Philip Berne, in his blog post titled The Zero Page Resume, discusses how we may be heading towards online resumes – no pages at all, but formats like LinkedIn to replace the traditional version. If you’re running a smart self-marketing campaign through social media, then much of your resume should be online already (think LinkedIn). Personally, I feel like a combination is ideal. Again, you have to look at the industry expectations, the information preferences of the reader, and what type of job you are applying for.

You vs. “They”

Regardless of what “they” say (including me 🙂 ), I think you have to decide what best represents you and what you think your readers will expect and need to see. And above all, follow the job ad guidelines to the letter – they’re telling you what they want, so give it to them. Don’t include every single job you’ve had; include the most relevant and get around the date gaps by using “Related Word Experience” or “Relevant Work Experience” as your work section heading. Tailor to the ad, the company, the industry. Highlight measurables. And edit, edit, edit.

Remember that these days recruiters scan through resumes very quickly (and they may be scanned by machine beforehand or after to look for keywords), so don’t overwhelm the reader with reams of information. Choose your highlights. And go with the length that works for you.

Geraldine

Using Operators to Determine Keyword Popularity

Tuesday, August 6, 2013 10:44

An alternative or perhaps companion to keyword research tools, operators can help you identify the popularity of certain keywords and keyword phrases when you are optimizing a site. Although very limited in the level of information you receive, I find them a quick way to check for popularity, as you simply type in a word before your search term/keyword phrase into Google and hit ‘search’ to get your results.

There are three main types of operators you can use:

1) Allintitle This operator tells you how many web pages globally have the same keywords listed in their title tags.

E.g.  “Allintitle: thai restaurants” is typed into the search field. The SERP then reports back that 744,000 web pages on the web contain both these words in their title tag.

Using Operators for Keyword Popularity

2) Intitle: This works the same way as Allintitle, but shows all web pages that list any of the keywords. So in the example above, if you used “intitle:” instead of “allintitle:” the SERP would reflect all websites that contained either the keyword “thai” OR the keyword “restaurants” in their title tags.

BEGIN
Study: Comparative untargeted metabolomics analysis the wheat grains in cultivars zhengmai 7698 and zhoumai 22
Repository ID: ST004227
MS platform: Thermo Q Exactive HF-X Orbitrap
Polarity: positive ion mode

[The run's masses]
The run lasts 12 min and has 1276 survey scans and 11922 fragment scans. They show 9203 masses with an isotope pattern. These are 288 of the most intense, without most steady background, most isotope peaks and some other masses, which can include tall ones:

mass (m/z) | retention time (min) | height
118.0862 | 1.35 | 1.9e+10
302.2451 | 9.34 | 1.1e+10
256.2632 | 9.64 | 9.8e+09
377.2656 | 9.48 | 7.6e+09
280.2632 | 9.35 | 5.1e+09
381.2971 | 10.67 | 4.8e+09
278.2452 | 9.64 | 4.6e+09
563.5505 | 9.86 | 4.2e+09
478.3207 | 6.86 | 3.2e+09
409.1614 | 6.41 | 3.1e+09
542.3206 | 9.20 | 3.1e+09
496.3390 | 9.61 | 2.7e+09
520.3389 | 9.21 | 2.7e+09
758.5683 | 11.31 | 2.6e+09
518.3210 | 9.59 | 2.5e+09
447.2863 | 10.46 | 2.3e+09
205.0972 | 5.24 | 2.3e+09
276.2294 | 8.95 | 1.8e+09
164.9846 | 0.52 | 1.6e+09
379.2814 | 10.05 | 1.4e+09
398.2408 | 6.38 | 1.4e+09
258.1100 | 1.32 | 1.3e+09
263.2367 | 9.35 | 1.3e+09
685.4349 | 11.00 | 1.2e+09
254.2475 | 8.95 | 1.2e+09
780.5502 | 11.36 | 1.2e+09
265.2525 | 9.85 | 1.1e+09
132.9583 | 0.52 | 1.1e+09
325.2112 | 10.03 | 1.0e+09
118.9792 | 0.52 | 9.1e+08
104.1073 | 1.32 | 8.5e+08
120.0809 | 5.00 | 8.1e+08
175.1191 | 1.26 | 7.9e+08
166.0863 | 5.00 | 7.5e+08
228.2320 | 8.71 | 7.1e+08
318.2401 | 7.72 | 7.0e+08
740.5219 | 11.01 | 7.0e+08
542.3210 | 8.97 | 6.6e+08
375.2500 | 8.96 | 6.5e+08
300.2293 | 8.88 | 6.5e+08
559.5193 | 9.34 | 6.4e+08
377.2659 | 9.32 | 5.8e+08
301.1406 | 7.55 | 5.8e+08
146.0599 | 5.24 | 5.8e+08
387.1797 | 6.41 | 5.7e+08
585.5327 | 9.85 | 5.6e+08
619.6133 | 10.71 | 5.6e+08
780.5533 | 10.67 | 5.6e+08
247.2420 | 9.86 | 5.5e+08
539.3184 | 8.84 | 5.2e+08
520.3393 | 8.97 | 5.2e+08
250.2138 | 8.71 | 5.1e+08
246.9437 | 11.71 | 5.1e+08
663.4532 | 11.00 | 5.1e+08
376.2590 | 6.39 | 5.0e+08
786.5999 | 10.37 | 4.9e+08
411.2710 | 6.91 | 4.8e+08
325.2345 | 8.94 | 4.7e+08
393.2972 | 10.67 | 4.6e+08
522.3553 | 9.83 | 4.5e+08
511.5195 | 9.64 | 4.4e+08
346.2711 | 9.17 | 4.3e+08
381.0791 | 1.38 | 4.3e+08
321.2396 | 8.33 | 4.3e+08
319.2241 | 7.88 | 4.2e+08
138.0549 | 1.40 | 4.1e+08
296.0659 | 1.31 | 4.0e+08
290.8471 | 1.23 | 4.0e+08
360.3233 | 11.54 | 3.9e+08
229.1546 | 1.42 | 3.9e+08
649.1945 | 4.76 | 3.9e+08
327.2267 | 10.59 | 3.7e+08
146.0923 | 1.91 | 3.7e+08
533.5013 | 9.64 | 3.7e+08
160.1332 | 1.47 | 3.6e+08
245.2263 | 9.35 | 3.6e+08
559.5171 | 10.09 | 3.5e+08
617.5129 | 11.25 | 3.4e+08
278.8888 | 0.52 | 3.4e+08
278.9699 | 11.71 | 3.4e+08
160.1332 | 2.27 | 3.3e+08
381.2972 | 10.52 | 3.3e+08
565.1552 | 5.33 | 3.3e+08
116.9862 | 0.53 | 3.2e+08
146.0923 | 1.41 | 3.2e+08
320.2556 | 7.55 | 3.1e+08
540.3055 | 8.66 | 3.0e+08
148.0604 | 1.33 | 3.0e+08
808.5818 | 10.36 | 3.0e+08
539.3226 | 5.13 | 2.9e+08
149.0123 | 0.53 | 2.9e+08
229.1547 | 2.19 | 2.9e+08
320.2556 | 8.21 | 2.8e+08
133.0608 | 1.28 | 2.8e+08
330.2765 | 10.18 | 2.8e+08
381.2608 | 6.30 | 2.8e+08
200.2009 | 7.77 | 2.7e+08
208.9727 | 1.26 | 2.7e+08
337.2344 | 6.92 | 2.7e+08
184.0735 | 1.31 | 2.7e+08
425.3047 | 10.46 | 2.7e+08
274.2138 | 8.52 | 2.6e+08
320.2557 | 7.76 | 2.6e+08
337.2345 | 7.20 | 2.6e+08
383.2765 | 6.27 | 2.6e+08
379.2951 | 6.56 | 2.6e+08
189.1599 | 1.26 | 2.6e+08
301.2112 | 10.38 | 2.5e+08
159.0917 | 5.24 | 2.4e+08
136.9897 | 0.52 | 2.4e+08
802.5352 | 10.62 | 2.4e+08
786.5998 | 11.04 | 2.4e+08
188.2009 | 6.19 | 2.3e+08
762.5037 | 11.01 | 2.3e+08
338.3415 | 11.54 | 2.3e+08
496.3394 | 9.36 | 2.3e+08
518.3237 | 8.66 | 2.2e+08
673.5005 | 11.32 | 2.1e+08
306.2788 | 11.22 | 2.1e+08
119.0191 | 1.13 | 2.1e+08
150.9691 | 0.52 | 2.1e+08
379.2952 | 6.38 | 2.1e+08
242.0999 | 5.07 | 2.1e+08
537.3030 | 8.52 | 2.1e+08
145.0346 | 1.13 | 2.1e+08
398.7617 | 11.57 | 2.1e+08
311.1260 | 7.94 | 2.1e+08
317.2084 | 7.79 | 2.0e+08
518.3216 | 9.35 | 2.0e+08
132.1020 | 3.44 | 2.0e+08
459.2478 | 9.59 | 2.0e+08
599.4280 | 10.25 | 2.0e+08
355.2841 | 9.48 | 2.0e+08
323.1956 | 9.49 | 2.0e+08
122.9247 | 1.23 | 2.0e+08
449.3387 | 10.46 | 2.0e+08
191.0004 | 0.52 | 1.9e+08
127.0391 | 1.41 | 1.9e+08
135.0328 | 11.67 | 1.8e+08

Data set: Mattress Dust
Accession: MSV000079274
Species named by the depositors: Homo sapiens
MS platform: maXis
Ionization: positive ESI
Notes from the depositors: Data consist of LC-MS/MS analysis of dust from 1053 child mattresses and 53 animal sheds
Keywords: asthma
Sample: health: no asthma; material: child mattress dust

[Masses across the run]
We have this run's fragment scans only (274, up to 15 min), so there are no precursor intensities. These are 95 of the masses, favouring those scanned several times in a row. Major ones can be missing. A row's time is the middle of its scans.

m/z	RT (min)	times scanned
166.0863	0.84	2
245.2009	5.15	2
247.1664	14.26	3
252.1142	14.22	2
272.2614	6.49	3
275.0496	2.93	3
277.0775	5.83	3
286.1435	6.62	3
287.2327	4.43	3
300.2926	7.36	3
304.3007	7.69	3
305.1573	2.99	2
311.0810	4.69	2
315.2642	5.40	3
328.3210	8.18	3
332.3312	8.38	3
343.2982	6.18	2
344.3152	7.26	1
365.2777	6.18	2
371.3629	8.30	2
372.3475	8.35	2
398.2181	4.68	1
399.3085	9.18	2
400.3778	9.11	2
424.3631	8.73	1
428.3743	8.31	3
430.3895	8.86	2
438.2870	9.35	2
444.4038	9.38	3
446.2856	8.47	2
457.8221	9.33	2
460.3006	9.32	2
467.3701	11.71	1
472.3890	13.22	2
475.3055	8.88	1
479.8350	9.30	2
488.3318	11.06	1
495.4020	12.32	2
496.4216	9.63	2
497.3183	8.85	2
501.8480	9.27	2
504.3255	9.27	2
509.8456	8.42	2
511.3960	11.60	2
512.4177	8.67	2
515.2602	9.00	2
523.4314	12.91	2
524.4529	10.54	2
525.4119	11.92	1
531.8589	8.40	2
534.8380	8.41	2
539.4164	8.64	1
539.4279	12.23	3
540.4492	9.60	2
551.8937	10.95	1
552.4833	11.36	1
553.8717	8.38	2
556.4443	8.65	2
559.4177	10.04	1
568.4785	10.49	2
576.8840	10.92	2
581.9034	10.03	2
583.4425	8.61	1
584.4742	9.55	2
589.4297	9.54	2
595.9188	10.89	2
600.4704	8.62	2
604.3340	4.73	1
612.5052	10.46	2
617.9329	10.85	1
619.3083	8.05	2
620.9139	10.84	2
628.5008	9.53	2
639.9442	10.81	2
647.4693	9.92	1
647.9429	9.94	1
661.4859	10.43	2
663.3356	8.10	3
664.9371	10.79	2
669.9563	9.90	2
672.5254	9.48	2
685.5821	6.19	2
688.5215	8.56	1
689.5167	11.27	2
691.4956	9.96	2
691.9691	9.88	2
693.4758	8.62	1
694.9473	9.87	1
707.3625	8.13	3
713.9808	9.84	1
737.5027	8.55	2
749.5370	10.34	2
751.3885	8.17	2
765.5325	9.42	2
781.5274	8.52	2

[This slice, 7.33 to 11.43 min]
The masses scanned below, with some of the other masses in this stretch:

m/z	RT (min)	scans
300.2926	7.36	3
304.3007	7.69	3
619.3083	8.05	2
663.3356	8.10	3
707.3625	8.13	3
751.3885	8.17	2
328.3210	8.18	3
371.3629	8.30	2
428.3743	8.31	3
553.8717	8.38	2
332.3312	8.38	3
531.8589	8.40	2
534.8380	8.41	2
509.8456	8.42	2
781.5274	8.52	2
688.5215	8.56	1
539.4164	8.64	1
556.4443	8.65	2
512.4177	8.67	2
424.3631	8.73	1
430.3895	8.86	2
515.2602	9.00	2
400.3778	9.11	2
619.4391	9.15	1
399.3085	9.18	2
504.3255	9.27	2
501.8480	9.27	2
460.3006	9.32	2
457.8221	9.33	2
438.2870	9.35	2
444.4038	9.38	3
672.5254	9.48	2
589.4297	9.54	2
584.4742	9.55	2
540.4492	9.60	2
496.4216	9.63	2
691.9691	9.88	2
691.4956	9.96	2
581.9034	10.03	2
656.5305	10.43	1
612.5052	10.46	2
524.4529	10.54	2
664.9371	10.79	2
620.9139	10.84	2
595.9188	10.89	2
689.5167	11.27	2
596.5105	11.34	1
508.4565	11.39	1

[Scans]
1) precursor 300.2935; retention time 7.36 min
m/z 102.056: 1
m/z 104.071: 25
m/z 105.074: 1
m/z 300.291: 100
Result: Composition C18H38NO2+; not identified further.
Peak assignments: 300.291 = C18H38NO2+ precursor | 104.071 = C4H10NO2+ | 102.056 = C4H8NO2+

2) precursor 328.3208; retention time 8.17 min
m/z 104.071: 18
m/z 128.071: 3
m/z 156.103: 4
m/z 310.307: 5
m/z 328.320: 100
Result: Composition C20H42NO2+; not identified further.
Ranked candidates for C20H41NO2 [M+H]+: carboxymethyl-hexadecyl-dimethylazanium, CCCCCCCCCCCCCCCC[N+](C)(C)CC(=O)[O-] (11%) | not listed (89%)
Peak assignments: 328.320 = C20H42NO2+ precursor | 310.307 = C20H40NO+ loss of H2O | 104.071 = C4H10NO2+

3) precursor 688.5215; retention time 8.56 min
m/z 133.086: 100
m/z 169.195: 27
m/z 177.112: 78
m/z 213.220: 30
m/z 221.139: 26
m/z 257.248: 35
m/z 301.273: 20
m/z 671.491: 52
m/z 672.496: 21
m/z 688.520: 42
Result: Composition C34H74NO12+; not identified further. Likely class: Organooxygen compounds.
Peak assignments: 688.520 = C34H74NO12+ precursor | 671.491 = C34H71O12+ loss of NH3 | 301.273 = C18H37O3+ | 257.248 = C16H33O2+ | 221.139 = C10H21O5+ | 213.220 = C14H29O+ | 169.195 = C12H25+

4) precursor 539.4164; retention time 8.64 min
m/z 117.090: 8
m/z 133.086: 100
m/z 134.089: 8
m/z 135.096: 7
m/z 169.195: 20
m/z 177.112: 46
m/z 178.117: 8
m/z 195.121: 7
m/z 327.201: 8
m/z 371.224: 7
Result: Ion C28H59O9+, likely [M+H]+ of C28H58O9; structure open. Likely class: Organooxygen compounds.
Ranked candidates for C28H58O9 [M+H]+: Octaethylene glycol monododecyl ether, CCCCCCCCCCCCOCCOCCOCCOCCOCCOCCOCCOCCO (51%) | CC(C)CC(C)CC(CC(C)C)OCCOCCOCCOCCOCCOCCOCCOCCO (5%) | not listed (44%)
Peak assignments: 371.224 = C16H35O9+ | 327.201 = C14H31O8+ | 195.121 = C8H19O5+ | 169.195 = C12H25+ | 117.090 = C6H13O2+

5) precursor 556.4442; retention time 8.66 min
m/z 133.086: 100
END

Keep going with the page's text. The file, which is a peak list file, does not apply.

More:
3) Allinanchor: This operator allows you to see how many links on the web are using the specific keywords.

If you’d like to know more about using keyword research tools for SEO, I recently wrote a post on the new Google Keyword Planner and how it differs from the Keyword Tool.

“Suiting Up” Your Language

Monday, July 29, 2013 10:00

Image of Edited GraffitiA video a friend recently sent me in which Stephen Fry decries “pedants” had me thinking about language. While I would not describe myself as a grammar Nazi (others apparently do 🙂 ), and as much as I delight in the deliciousness of language (particularly cuss words; yes, I know, a filthy habit), I do still think there is a time and a place for good grammar and professional writing skills.

I have definitely become aware of amusing or infuriating mistakes in the world around me more because it is part of my job (not to make them, of course, but to correct them). I have also become more aware of the decided decline in correctness. And then there’s the fact that I’m constantly torn between Canadian and British/South African spelling…. But most disturbingly, I have become more aware of how little people seem to care about the impression this all makes on others – particularly in a business context.

I was grabbing a coffee on my way to work today and I overheard the manager of the coffee shop interviewing a candidate. I couldn’t believe how many times the interviewee said “like” and “whatever”. Even for a coffee shop job (and perhaps even especially for a coffee shop job where you deal constantly with the public),  sounding professional is vital. The interviewee came across as very young and not particularly clever as she answered the manager’s questions. While I am sure the young lady is perfectly capable, she really didn’t seem it in her answers.

I do not mean to infer that this is only a problem with the young. And I do know that given my profession, I am perhaps more acutely aware than others, but I see this sort of informal/haphazard/unprofessional communication in both the written and the oral communication around me. Heck, even on the evening news… and even in the communications I receive at work (at BCIT and through my own business, as well as in other previous situations). When I was helping to find a candidate to replace me at my job at Wordtravels, for example, I was astounded at how terrible the spelling, grammar, and general writing skills of the applicants were – and this was for a writing and editing job!